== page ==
Recent happenings (March, 2010) reveal some unusual defenses to DUI charges. First, there was the decision of the Court of Appeals in State of Washington vs. Richard Charles Tracer, No. 37812-4-II. This was a Washington State DUI/Vehicular Assault case where the Court of Appeals discussed the propriety of the legal procedure employed by the trial court in appointing a special prosecutor to handle the case when the “regular” prosecutor failed to appear for a hearing. The case involved a Vehicular Assault charge where the defendant’s vehicle collided head-on with another vehicle. The defendant’s blood alcohol was .13 according to court records. One way a misdemeanor DUI becomes a felony Vehicular Assault is where the DUI driver causes substantial bodily harm to another person. The defense challenged whether the injury was “caused” by the defendant. If the swerve of the defendant’s vehicle was due to something beyond the defendant’s control, he did not “cause” the substantial bodily harm to the other driver. Enter the meteor. Literally. As the court put it: “According to his defense attorney, on May 25, 2007, Richard Charles Tracer collided with another vehicle after the car he was driving was hit by a meteor. Tracer's counsel told the Jefferson County Superior Court that because it was the meteor and not Tracer's .13 blood alcohol level that caused the collision, the special deputy prosecutor appointed to handle the case had agreed to allow Tracer to plead guilty to driving while under the influence (DUI).” The published court record does not reveal whether there was physical evidence of a meteor striking the defendant’s vehicle or whether anyone saw the meteor enter the earth’s atmosphere, streaking towards the defendant’s vehicle to keep its date with destiny. However, according to some sources, the chances of a meteorite striking a human are such that it is expected to happen once every 186 years. A car presents a larger target but nonetheless, it might be a hundred years before the meteorite defense is seen again in a court of law.

One lesson from all this, that that “cosmic events” might well impact ordinary life, is reinforced by the recent Toyota Prius “unexplained acceleration” problems that we have heard so much about. It seems that some instances of unexplained acceleration remain unexplained. The company was unable to duplicate any aspect of the unexplained acceleration that a Los Angeles driver said occurred in his Prius in a widely publicized case recently. A few days after this incident, a news article entitled “Toyota mystery: Could cosmic rays be the culprit?” by reporter Justin Hyde was widely published. The article stated: “It may sound far-fetched, but federal regulators are studying whether sudden acceleration in Toyotas is linked to cosmic rays… Radiation from space long has affected airplanes and spacecraft, and is known for triggering errors in computer systems, but has received scant attention in the auto industry.” The article further states: “Electronics makers have known for decades about "single event upsets" (SEUs) — computer errors from radiation created when cosmic rays strike the atmosphere. Yet, the tipster last month told the National Highway Transportation Safety Administration (NHTSA) that "the automotive industry has yet to truly anticipate SEUs."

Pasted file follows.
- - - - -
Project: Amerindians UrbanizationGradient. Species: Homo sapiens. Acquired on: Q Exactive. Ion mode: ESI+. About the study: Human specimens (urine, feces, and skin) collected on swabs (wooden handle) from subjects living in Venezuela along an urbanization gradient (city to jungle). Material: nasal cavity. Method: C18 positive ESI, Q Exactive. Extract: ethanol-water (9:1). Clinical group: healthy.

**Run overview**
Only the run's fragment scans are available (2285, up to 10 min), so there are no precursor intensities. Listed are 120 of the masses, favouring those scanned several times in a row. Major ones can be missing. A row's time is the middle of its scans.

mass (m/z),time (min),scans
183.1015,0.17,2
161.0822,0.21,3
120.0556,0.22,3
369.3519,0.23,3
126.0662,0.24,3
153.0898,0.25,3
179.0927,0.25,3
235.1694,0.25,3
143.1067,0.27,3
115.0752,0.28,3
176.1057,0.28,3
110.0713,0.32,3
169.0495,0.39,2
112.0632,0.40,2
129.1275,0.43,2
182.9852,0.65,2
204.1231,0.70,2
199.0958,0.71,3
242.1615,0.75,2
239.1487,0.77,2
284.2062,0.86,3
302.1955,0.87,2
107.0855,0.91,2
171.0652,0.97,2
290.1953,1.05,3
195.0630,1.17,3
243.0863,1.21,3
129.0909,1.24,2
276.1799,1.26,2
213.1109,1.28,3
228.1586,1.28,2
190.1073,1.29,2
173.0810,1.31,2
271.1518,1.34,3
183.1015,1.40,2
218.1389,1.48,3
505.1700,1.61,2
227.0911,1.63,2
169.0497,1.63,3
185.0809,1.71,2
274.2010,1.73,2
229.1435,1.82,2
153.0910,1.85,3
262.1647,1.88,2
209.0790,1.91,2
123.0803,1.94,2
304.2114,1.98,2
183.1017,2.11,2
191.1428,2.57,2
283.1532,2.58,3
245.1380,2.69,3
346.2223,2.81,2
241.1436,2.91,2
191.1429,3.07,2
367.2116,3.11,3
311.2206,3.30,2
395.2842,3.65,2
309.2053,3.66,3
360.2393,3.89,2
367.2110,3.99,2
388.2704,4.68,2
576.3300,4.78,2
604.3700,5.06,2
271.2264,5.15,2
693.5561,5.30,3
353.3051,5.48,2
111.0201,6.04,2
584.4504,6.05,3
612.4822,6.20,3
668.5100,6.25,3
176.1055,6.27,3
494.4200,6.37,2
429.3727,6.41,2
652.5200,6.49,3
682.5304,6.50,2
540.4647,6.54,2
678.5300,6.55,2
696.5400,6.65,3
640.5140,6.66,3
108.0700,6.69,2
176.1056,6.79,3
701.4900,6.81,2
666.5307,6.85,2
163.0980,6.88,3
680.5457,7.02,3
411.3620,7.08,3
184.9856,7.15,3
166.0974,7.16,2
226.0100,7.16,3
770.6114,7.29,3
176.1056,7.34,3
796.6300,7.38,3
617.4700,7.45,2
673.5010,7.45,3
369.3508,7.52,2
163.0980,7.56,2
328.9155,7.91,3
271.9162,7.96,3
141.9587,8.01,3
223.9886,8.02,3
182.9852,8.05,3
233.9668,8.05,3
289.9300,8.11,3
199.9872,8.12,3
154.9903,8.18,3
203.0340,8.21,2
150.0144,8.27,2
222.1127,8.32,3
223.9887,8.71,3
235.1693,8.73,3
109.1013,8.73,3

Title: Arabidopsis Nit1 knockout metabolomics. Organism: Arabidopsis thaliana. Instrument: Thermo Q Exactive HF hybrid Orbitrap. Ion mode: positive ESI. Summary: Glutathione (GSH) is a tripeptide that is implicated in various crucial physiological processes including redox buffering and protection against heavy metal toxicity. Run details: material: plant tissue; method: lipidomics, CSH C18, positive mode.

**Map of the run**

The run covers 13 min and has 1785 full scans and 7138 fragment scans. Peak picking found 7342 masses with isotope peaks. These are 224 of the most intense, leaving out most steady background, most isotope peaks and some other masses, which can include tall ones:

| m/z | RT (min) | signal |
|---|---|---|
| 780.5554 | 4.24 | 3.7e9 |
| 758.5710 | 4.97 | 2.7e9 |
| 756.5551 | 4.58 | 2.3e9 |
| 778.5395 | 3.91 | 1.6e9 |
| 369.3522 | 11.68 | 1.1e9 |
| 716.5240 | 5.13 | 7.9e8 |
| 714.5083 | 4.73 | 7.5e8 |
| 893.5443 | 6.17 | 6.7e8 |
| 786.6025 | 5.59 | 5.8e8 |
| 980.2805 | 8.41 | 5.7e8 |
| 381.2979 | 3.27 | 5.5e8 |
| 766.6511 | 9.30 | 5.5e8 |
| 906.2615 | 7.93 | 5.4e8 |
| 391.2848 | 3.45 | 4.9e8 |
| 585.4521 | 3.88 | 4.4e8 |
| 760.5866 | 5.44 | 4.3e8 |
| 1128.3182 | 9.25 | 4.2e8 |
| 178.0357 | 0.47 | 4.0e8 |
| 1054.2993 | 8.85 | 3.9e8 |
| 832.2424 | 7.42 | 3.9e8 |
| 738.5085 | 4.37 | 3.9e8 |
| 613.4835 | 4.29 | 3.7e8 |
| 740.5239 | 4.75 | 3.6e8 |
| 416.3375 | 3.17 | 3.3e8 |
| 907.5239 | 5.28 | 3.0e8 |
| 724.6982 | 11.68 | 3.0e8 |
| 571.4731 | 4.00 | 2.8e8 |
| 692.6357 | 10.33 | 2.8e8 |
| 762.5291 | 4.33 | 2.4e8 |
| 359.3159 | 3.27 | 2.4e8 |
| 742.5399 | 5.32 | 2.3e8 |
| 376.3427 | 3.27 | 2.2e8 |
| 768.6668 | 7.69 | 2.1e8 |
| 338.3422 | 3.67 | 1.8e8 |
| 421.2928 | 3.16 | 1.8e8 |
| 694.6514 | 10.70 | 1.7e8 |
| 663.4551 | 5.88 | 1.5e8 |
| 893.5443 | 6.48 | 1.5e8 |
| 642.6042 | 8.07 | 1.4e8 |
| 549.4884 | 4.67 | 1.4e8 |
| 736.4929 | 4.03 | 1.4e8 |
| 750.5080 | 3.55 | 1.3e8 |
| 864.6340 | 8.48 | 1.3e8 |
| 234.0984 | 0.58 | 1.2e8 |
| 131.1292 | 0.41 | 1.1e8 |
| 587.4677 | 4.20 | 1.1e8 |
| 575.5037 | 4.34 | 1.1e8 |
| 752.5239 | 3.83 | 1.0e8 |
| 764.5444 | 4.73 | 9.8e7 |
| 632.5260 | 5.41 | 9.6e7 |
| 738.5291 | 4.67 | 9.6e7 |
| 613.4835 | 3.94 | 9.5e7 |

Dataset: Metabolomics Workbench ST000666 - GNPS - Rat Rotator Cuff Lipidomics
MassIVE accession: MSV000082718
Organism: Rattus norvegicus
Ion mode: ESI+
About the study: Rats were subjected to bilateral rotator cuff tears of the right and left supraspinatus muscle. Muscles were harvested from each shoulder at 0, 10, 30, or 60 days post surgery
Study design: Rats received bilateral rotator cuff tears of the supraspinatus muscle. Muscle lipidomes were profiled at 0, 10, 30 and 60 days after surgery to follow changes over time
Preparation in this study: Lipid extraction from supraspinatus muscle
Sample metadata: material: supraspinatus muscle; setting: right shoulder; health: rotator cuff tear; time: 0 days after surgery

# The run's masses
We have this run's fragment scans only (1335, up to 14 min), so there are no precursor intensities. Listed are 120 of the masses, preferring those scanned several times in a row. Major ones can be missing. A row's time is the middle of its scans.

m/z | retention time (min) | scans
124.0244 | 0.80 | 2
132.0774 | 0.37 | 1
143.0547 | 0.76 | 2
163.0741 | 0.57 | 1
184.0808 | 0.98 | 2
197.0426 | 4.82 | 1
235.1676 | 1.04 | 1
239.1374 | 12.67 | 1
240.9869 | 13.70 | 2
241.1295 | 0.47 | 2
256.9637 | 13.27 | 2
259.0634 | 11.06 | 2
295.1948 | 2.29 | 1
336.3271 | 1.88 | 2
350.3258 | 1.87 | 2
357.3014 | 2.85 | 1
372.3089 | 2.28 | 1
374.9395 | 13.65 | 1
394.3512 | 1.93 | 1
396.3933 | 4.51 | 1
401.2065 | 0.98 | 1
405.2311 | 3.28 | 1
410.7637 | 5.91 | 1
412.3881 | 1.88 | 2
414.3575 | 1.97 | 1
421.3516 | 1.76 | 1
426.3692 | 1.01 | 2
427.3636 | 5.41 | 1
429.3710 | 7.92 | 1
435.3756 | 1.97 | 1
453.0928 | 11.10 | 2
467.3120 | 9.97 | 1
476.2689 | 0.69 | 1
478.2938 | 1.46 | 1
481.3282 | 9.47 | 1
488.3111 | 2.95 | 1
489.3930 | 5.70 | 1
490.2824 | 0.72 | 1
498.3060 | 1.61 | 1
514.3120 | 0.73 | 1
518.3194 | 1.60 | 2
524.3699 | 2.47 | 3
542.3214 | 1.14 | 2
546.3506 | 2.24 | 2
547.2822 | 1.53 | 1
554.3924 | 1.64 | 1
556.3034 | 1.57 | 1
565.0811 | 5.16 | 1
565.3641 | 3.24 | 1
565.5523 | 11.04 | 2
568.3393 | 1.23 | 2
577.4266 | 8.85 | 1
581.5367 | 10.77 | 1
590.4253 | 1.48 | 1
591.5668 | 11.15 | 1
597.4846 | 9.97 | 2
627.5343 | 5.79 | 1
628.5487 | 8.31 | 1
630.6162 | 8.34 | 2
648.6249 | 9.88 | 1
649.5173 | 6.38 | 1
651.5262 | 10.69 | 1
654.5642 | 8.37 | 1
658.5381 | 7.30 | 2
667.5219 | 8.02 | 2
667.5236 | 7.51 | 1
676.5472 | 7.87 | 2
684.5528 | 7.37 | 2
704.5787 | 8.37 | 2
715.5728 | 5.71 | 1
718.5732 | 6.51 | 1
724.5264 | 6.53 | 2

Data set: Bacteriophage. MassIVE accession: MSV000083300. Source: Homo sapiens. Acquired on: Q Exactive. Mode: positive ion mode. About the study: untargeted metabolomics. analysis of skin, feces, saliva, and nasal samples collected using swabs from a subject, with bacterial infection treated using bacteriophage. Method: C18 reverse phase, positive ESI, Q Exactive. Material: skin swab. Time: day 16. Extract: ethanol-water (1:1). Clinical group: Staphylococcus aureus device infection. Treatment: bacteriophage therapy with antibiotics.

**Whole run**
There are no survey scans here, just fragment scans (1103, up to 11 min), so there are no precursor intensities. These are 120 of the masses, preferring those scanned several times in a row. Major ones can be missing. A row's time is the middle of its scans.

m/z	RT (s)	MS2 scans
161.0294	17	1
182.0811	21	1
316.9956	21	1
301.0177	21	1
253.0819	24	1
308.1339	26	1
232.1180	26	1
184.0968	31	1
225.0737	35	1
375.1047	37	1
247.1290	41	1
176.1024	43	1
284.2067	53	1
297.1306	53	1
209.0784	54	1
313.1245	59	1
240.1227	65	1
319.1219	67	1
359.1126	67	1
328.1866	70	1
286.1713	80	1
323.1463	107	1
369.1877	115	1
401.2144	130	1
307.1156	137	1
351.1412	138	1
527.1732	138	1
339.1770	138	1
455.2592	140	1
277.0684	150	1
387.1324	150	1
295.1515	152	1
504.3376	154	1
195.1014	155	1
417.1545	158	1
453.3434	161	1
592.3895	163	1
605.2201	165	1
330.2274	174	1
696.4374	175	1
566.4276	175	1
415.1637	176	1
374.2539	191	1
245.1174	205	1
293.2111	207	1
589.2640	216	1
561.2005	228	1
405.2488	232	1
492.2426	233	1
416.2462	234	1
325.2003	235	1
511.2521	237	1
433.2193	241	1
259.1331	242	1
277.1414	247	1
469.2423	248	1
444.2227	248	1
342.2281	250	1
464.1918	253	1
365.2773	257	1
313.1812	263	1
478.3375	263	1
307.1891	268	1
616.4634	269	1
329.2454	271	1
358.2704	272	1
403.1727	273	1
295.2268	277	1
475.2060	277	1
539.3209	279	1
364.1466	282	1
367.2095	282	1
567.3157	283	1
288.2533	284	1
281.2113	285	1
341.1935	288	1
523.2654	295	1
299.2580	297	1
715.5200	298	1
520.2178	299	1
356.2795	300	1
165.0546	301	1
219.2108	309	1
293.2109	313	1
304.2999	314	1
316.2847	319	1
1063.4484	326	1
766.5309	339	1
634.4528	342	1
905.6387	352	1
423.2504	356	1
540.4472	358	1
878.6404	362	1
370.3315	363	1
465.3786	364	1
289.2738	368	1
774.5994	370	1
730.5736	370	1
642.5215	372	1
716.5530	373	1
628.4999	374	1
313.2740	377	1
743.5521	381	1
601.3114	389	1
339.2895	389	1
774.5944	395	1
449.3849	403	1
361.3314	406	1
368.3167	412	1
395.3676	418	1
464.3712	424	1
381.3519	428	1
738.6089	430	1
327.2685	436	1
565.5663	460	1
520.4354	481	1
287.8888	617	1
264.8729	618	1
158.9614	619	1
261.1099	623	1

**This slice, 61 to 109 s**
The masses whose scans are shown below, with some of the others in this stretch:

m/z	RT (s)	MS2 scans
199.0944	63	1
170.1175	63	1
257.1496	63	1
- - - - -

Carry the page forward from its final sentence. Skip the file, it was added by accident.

All of which brings us to breath testing in Washington State DUI cases. Washington State’s DUI breath test machine is computer controlled, as is the Prius control system. Washington States’ DUI breath test machine is, however, based upon 1980’s computer technology. Your author is familiar with a number of cases where the alcohol that was reported as being consumed does not add up to a breath test reading over the legal limit. Could cosmic rays be the culprit? We’ll never know. The issue has never been studied. Although the potential impact of cosmic rays upon breath testing might seem farfetched, the same was said about the defense assertions, later substantiated, that radio frequency interference (such as from an officer’s handheld radio) could impact breath test results. Today, every state of the art breath DUI breath testing machine is protected in one way or another from the impact of radio frequency interference but there is no shielding for cosmic rays.

Categories: DUI